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EuropeEU and UK 'acting like absentee landlord' over Brexit in Northern Ireland

EU and UK ‘acting like absentee landlord’ over Brexit in Northern Ireland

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The EU and UK have behaved like an “absentee landlord” in relation to Northern Ireland, an expert on Brexit in the region has said, as a new report by the Institute for Government has warned of more conflict across all issues “if the UK fails to manage the relationship” with Brussels.

Under the Brexit trade deal more than 20 committees and bodies are supposed to be set up to cement a working post-Brexit relationship on everything from fishing to energy supplies and aviation deals.

A further dozen or so were due to be created following the signing of the Northern Ireland protocol a year ago, and it is the failure to set up these management structures that is being seen as the cause of rising tensions in the region that led to the withdrawal of Brexit staff at ports last week.

“The protocol is not an easy thing to start up with a click of the fingers. But there has been this sense of an absentee landlord with all these rules coming into play and with no means of direct engagement to help manage the consequences of it,” said Katy Hayward, a professor of sociology at Queen’s University in Belfast and a former adviser to the government’s now defunct Brexit department.

“The main concern of the European commission has been to demonstrate and prove to other member states that the single market is being protected,” she said, adding that such a one-dimensional approach had been a misfit for Northern Ireland, a region still going through a post-conflict peace process that the EU itself had put to the fore of negotiations.

The report by the Institute for Government on managing the UK’s relationship with the EU makes a similar point on the wider Brexit relationship and says the structures for management need to be put in place urgently.

Bronwen Maddox, the thinktank’s director, described it in a podcast on Saturday as like “the hidden wiring was missing”.

The institute says the committees will serve as platforms for expert and on-the-ground reporting which will act, in Northern Ireland’s case, as an early warning system to head off problems before they arise.

Its report says “the government appears inclined at every turn to downplay the significance of the UK’s relationship with the EU – and to have a preference for dealing bilaterally with individual member states rather than with the EU institutions.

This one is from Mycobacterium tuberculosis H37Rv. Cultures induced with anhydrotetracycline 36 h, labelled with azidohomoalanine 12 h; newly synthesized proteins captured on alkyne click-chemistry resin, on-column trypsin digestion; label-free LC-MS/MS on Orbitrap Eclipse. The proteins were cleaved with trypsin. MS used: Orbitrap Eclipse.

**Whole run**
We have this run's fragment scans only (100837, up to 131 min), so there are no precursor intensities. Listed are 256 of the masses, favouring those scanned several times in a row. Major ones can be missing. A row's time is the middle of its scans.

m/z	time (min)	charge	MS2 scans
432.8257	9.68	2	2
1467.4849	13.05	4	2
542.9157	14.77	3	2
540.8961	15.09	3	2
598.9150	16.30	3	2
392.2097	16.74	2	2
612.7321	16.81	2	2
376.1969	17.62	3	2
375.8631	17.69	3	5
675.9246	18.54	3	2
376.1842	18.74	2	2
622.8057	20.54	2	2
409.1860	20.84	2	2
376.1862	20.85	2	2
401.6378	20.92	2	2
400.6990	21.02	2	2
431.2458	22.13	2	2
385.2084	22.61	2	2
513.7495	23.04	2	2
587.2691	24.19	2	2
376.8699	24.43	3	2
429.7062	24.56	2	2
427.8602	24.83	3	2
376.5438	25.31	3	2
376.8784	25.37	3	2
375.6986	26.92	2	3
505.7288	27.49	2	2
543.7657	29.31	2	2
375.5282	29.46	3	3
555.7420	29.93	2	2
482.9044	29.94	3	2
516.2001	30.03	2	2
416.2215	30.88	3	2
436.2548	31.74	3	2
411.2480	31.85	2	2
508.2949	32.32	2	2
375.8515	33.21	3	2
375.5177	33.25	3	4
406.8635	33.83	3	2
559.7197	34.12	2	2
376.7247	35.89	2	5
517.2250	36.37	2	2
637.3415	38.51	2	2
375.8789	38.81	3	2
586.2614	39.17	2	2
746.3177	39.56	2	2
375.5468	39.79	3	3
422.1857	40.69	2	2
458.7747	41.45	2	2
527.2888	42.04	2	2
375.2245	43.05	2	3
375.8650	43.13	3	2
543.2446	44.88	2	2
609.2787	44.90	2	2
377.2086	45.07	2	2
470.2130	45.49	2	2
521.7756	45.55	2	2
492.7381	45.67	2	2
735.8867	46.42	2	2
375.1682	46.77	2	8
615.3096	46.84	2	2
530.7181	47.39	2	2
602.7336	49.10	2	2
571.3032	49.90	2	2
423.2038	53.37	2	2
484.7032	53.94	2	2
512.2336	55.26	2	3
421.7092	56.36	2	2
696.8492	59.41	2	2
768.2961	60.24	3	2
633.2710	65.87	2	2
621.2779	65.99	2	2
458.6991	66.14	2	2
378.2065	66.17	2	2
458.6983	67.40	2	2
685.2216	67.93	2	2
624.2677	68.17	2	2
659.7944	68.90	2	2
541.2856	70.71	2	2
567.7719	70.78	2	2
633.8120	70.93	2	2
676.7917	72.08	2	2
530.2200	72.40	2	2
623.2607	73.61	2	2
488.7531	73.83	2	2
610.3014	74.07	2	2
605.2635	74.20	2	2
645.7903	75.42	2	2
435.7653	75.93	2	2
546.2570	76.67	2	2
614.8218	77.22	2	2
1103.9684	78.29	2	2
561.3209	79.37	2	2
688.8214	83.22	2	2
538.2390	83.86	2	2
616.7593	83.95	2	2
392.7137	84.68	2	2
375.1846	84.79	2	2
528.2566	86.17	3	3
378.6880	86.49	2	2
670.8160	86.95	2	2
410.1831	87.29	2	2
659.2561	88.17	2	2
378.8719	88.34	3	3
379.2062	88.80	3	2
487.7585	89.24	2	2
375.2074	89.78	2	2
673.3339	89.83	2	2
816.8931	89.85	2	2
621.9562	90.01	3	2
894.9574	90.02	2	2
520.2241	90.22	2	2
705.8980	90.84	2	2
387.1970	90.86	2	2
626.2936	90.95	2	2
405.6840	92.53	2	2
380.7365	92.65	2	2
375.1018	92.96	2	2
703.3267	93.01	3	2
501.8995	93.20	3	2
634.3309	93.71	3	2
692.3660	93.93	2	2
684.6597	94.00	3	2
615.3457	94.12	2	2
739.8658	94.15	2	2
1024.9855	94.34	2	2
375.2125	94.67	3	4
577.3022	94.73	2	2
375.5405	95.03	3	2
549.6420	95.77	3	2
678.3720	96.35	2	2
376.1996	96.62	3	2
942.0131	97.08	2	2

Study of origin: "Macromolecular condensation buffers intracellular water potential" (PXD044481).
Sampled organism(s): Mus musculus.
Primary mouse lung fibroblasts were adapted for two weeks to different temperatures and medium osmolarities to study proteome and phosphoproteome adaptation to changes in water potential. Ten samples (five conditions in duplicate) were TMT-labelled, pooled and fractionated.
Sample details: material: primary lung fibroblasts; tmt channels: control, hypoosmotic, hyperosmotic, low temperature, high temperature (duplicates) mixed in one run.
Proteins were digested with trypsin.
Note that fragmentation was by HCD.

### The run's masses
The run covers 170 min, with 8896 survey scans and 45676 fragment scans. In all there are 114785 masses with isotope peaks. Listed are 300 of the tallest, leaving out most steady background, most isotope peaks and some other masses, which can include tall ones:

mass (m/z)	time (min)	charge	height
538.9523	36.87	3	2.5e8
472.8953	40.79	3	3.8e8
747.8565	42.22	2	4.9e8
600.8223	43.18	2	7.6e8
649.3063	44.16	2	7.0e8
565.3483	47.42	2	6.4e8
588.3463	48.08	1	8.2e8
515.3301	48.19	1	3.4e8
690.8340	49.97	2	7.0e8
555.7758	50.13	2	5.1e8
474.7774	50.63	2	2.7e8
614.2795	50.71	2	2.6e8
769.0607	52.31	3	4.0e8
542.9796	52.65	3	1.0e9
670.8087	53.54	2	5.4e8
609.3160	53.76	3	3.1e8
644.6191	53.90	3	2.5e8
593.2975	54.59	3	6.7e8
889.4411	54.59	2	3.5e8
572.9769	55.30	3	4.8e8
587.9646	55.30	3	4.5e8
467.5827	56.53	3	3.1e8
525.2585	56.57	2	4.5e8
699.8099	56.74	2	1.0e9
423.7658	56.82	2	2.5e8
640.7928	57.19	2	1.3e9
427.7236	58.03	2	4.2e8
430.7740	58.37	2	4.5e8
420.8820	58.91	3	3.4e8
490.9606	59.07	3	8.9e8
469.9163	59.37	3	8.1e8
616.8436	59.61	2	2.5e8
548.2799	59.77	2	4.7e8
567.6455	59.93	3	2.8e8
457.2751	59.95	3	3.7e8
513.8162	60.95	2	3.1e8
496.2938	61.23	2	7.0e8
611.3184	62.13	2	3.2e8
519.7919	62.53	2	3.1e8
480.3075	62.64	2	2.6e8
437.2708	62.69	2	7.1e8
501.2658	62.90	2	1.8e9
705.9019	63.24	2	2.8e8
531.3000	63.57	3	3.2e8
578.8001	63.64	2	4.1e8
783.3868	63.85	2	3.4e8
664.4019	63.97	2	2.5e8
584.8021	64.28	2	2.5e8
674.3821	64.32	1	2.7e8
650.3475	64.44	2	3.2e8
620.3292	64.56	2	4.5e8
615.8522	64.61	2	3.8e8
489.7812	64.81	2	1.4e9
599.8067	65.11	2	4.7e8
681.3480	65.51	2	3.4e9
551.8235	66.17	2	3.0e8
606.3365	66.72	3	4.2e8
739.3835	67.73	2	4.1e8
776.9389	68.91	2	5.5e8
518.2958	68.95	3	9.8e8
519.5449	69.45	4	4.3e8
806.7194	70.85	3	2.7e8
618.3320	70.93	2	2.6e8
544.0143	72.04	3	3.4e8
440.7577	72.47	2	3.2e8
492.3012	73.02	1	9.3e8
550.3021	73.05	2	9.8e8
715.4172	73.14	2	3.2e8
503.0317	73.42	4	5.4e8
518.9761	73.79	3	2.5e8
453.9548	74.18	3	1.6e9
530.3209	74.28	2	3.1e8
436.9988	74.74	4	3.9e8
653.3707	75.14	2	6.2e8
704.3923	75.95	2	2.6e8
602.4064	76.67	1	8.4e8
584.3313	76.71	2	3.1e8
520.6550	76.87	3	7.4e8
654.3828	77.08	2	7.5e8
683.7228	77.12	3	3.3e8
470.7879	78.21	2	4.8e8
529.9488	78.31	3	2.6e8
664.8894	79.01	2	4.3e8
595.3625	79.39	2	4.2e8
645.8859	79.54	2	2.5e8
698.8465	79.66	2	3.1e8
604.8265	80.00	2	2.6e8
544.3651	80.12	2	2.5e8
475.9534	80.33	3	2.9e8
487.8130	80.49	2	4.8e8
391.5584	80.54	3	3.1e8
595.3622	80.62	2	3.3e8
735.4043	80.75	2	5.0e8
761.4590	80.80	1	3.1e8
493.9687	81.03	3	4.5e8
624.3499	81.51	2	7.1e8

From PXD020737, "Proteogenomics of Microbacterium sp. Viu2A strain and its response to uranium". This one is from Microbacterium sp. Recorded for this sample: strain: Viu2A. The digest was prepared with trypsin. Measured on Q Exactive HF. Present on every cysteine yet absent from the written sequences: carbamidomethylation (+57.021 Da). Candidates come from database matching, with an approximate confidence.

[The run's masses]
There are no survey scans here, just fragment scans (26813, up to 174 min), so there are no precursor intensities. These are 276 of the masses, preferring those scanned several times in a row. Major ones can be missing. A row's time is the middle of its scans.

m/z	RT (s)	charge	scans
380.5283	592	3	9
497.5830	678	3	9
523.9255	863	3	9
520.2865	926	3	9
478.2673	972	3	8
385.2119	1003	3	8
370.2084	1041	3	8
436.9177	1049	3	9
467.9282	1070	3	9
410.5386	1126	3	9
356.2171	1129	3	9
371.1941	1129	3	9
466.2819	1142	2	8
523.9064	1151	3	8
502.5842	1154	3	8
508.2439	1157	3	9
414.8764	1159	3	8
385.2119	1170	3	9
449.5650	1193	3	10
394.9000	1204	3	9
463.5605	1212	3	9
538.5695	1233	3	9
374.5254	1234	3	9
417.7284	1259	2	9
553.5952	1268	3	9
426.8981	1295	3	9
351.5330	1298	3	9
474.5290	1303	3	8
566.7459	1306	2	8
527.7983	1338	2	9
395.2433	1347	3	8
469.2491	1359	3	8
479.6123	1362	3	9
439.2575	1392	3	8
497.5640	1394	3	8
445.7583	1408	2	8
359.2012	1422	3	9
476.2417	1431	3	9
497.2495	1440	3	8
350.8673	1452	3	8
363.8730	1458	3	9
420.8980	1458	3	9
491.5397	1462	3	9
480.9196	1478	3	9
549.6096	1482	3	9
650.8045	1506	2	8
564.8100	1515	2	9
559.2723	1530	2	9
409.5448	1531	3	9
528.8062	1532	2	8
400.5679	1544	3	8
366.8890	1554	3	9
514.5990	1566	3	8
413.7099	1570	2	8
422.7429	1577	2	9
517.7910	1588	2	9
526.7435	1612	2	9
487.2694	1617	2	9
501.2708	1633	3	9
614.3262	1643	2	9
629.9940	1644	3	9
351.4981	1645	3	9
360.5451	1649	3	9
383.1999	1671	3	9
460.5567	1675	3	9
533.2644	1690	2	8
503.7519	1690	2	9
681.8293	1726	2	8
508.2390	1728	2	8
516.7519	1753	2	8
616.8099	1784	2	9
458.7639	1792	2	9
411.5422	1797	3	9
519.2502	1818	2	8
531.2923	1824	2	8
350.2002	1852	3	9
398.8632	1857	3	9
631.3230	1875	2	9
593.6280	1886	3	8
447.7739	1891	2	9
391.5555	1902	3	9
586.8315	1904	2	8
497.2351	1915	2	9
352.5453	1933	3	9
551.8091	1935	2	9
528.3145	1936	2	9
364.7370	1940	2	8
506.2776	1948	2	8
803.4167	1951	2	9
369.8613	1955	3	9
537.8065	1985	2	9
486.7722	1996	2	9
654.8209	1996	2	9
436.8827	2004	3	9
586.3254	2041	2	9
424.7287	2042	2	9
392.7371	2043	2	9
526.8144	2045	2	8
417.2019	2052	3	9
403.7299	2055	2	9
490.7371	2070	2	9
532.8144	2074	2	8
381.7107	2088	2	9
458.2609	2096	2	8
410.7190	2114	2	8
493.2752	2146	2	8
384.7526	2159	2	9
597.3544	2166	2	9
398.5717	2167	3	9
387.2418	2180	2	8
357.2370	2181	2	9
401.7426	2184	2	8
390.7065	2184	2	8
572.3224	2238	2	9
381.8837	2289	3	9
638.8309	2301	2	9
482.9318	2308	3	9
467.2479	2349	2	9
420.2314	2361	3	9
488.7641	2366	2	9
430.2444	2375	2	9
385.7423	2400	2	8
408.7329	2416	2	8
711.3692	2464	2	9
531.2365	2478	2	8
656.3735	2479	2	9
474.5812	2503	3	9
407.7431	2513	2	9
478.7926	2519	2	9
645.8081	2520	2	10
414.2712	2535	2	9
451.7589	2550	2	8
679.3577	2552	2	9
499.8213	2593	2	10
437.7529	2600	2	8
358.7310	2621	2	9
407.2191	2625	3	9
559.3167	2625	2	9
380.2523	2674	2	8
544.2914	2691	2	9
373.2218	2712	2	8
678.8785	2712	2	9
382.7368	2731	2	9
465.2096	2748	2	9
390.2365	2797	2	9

“It may also fear that creating an overelaborate bureaucracy to manage the EU relationship would produce a mindset where the EU looms larger in internal thinking than it needs to.

“The government wanted a Canada-style agreement with the EU but … Brussels will never regard the UK as simply Toronto on Thames – and if the UK fails to manage the relationship well it may find it ends up with more conflicts with the EU than if it had spent more time thinking in advance about the issue.”

Under the Northern Ireland protocol a working consultative group was supposed to have been set up to feed into the UK-EU joint committee overseeing the implementation of Brexit.

But although the protocol was signed off more than a year ago it was never set up, leading to the rigorous application of it that has led to restrictions on food, pets and plants, all of which has been seized upon by loyalist communities and others as evidence of separation from Great Britain.

But Hayward says there are solutions for Michael Gove and the European commission vice-president, Maroš Šefčovič, who will meet next week, with part of the protocol explicitly allowing for an easing of controls at ports.

Article 6.2 of the protocol states the committee shall regard Northern Ireland’s “integral place in the United Kingdom’s internal market” and make “best endeavours to facilitate trade between Northern Ireland and the other parts of the UK”.

It adds that the ease of trade between Northern Ireland and the UK shall be kept under constant review and the committee can at any time make “appropriate recommendations with a view to avoiding controls at the ports and the airports of Northern Ireland to the extent possible”.

Hayward said: “The hope would be that those EU observers could recognise the nature of the situation and would be able to see where there could be flexibility and pragmatism.”

• The headline and text of this article were amended on 7 February 2021 to better reflect Prof Hayward’s comments.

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